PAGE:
February 23rd, 2022
The Pennsylvania State Supreme Court today announced via a 4-3 decision to select the “Carter map” as the map for Pennsylvania’s congressional districts for the next decade.
“While we are disappointed that the Supreme Court did not select the Citizens’ Map, we are encouraged that the map they selected is an improvement on the map picked by the Commonwealth Court,” said David Thornburgh, chair of Draw the Lines PA, a project of the Committee of Seventy. “By the metrics, it is a fair map that meets the constitutional standards, and it will provide for more fair representation than the map selected by the Commonwealth Court.”
Of the maps presented to the Court, the Carter map is among the most effective maps in limiting partisan bias, which was a value that mattered to a significant majority of Pennsylvanians. It draws compact districts that limit county, municipal, and ward splits (though others exceeded those benchmarks more effectively, including DTL’s Citizens’ Map). The Court clearly appreciated the Carter “least-change” approach, where the map attempted to keep Pennsylvanians in the same district as the previous map as much as possible.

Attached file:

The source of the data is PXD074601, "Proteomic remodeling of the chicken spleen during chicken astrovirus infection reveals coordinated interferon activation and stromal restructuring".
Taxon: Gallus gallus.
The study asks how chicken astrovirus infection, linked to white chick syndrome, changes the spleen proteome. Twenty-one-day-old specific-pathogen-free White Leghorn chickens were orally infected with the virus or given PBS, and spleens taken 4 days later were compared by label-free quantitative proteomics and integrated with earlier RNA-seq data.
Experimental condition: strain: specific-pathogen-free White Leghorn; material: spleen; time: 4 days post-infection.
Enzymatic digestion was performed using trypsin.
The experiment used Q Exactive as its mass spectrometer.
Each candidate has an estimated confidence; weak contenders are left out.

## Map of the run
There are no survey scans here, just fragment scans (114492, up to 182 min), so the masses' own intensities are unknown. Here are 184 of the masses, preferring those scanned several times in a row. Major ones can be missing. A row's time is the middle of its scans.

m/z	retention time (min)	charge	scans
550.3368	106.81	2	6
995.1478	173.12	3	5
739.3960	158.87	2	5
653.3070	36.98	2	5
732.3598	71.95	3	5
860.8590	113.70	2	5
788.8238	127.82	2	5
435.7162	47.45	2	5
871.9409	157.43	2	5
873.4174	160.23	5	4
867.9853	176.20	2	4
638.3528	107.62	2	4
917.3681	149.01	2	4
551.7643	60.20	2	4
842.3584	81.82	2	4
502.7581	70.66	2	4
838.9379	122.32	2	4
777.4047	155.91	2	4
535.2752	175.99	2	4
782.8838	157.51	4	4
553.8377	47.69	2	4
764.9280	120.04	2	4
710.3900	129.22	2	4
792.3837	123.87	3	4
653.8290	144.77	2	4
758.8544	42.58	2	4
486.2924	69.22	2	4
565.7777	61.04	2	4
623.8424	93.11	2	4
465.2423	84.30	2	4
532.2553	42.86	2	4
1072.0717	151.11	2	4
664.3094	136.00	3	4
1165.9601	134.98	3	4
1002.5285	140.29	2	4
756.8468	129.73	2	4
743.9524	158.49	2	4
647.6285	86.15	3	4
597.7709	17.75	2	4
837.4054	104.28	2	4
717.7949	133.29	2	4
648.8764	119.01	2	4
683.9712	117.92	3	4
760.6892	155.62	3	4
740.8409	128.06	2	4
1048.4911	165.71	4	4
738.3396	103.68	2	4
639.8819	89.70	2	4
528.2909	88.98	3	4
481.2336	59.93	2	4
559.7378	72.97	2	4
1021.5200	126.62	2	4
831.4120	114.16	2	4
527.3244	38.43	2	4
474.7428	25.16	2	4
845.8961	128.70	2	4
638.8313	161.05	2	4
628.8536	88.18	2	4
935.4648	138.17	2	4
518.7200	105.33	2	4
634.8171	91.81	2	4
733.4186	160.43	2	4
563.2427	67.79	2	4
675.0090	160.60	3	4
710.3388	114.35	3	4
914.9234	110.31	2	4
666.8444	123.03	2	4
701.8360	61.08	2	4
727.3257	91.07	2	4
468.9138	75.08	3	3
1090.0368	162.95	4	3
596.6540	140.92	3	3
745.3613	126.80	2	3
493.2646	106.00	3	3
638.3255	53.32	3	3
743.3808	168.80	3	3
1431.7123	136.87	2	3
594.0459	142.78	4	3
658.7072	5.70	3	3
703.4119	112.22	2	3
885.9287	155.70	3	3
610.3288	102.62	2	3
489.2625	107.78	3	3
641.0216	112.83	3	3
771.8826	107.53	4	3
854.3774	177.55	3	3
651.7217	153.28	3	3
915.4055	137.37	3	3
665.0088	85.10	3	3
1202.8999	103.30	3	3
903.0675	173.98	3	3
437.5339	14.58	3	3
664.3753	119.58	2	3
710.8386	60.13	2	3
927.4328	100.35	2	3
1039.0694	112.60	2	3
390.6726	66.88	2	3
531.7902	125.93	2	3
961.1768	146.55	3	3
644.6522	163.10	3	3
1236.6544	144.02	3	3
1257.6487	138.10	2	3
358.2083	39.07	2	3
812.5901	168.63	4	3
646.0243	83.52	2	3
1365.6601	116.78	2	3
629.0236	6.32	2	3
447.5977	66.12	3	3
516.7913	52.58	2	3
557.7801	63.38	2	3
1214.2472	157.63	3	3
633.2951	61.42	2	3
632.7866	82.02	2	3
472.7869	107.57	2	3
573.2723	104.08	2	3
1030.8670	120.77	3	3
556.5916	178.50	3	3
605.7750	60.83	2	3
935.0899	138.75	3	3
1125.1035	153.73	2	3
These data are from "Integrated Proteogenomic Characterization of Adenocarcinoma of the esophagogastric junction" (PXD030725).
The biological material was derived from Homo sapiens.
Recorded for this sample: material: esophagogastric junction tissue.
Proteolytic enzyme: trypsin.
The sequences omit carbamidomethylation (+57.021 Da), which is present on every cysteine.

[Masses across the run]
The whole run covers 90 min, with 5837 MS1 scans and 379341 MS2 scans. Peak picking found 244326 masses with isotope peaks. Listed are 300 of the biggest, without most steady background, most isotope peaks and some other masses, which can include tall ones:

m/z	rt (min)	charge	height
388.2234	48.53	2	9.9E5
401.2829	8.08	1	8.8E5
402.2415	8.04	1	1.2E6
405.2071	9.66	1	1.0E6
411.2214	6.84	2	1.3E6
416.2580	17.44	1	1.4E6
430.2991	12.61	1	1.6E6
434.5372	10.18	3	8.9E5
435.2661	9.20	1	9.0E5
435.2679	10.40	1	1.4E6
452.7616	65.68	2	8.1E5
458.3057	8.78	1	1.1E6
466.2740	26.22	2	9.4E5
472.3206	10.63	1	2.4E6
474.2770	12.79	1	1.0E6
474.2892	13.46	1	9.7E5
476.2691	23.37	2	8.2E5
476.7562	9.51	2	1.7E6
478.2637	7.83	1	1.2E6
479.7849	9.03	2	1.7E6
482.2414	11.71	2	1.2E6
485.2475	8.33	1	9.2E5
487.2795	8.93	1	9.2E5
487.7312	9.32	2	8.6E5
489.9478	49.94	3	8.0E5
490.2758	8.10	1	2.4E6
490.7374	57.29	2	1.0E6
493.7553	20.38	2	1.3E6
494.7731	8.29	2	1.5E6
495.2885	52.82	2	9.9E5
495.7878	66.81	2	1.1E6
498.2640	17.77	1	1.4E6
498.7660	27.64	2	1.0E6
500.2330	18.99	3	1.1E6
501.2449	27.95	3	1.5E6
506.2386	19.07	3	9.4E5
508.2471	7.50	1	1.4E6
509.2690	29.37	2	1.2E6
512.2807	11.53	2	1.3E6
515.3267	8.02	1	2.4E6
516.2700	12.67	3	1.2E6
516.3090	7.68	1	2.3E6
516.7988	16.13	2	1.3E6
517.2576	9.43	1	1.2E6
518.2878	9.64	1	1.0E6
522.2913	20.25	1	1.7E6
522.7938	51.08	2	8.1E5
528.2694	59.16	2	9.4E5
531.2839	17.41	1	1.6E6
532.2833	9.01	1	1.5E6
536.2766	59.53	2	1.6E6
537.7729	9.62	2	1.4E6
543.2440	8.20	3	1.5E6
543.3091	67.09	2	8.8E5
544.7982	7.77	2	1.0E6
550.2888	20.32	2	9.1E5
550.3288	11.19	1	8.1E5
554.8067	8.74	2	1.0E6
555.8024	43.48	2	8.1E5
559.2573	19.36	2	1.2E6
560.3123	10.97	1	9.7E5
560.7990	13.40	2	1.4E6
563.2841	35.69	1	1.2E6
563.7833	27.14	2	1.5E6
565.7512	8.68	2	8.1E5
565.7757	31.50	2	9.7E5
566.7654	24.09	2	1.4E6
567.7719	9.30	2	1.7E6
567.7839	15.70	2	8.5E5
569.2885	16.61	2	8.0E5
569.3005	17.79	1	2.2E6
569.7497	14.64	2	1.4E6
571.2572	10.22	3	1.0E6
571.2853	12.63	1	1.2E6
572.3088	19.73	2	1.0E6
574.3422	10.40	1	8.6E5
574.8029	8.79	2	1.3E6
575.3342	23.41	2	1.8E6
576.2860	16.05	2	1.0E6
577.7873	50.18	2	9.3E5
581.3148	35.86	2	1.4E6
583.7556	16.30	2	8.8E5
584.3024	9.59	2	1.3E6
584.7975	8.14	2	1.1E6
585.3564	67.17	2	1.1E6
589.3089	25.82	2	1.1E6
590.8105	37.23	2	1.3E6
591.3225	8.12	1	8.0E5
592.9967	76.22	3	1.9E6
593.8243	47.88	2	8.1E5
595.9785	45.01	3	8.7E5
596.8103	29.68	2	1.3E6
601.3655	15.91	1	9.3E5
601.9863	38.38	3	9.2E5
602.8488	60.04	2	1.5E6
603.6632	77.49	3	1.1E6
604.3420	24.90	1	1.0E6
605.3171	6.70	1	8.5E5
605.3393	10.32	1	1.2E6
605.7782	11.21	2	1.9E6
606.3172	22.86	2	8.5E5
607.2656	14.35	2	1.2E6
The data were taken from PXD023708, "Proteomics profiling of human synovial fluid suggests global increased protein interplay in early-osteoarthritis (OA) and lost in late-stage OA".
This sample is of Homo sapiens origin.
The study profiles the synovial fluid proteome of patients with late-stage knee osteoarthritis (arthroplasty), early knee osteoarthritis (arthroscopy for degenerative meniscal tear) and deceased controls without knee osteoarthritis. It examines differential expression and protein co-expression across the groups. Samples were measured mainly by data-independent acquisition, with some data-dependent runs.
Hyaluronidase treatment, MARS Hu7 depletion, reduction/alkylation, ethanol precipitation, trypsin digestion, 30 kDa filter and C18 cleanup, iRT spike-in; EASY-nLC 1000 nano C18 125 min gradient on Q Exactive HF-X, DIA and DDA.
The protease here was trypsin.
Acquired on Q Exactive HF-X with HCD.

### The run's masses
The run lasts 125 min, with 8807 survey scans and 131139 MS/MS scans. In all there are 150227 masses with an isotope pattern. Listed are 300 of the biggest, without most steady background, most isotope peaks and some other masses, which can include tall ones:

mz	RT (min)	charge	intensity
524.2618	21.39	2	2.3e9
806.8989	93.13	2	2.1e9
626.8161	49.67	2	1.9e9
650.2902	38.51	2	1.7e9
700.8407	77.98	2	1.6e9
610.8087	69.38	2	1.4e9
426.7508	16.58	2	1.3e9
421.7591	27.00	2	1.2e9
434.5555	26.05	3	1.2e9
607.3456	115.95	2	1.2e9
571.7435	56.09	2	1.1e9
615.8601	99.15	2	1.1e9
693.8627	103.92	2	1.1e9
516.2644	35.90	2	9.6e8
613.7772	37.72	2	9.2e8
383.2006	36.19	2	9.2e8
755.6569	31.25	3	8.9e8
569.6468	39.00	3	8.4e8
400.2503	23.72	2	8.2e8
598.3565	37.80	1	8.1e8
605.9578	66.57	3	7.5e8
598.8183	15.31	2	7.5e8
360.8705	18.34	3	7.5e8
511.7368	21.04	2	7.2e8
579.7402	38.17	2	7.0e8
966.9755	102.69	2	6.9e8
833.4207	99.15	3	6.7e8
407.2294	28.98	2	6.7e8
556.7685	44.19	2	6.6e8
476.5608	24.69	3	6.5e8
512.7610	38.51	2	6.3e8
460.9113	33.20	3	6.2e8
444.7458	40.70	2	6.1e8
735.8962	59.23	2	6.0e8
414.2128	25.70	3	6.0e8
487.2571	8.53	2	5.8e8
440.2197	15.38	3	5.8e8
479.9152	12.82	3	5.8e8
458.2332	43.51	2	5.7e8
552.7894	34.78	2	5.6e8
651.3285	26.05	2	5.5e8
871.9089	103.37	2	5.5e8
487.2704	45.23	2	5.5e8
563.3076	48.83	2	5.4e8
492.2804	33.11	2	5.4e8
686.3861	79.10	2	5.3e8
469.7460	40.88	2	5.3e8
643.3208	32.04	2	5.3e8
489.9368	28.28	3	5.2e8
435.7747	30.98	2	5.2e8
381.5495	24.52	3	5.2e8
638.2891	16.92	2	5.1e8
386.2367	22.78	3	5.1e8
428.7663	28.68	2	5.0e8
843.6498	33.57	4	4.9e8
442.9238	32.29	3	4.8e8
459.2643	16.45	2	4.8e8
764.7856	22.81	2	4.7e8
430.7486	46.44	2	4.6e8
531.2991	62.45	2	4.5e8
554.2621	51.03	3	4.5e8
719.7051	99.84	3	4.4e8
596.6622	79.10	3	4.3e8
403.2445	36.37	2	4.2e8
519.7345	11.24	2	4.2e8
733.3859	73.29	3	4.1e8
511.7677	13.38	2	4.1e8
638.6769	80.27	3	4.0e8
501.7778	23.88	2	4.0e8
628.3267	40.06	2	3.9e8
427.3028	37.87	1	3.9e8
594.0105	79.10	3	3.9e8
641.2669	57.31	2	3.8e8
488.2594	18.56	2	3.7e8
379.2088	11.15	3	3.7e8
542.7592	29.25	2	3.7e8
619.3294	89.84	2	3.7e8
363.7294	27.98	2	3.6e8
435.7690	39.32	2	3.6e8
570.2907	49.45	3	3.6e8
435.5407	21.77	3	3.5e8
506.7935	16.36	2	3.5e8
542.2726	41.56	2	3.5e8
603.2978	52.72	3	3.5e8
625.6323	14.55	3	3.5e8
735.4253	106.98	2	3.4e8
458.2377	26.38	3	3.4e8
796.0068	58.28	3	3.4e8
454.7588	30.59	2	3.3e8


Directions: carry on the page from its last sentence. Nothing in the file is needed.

In short, it’s a good map. However, as with House Bill 2146 recommended by the Commonwealth Court, this is not a map drawn with extensive citizen engagement, so it did not meet the example set by Draw the Lines for public engagement. Hopefully, this congressional redistricting process gives Pennsylvanians renewed energy to create a standard in future years that keeps it out of the courts and in the hands of voters.
The Carter map and the Commonwealth’s entire redistricting endeavor over the last year are an improvement over the 2011 map and process. However, Pennsylvania only cleared that very low bar because of sustained activism from groups like the Committee of Seventy (the nonpartisan organization that sponsors Draw the Lines) and Fair Districts PA.
We could not be more thankful or proud of the work done by all of the citizen mapmakers, advocates, and leaders who participated in this redistricting process through the work of Draw the Lines PA. More than 7,200 Pennsylvanians ultimately contributed to the Citizens’ Map, which we submitted for consideration to the Court. We held dozens of public events, webinars, and conversations to make sure that Pennsylvanians had the opportunity to weigh in on both the congressional map and the broader process. From this engagement and experience, we believe that there should be improvements codified into law that require sincere public engagement by lawmakers.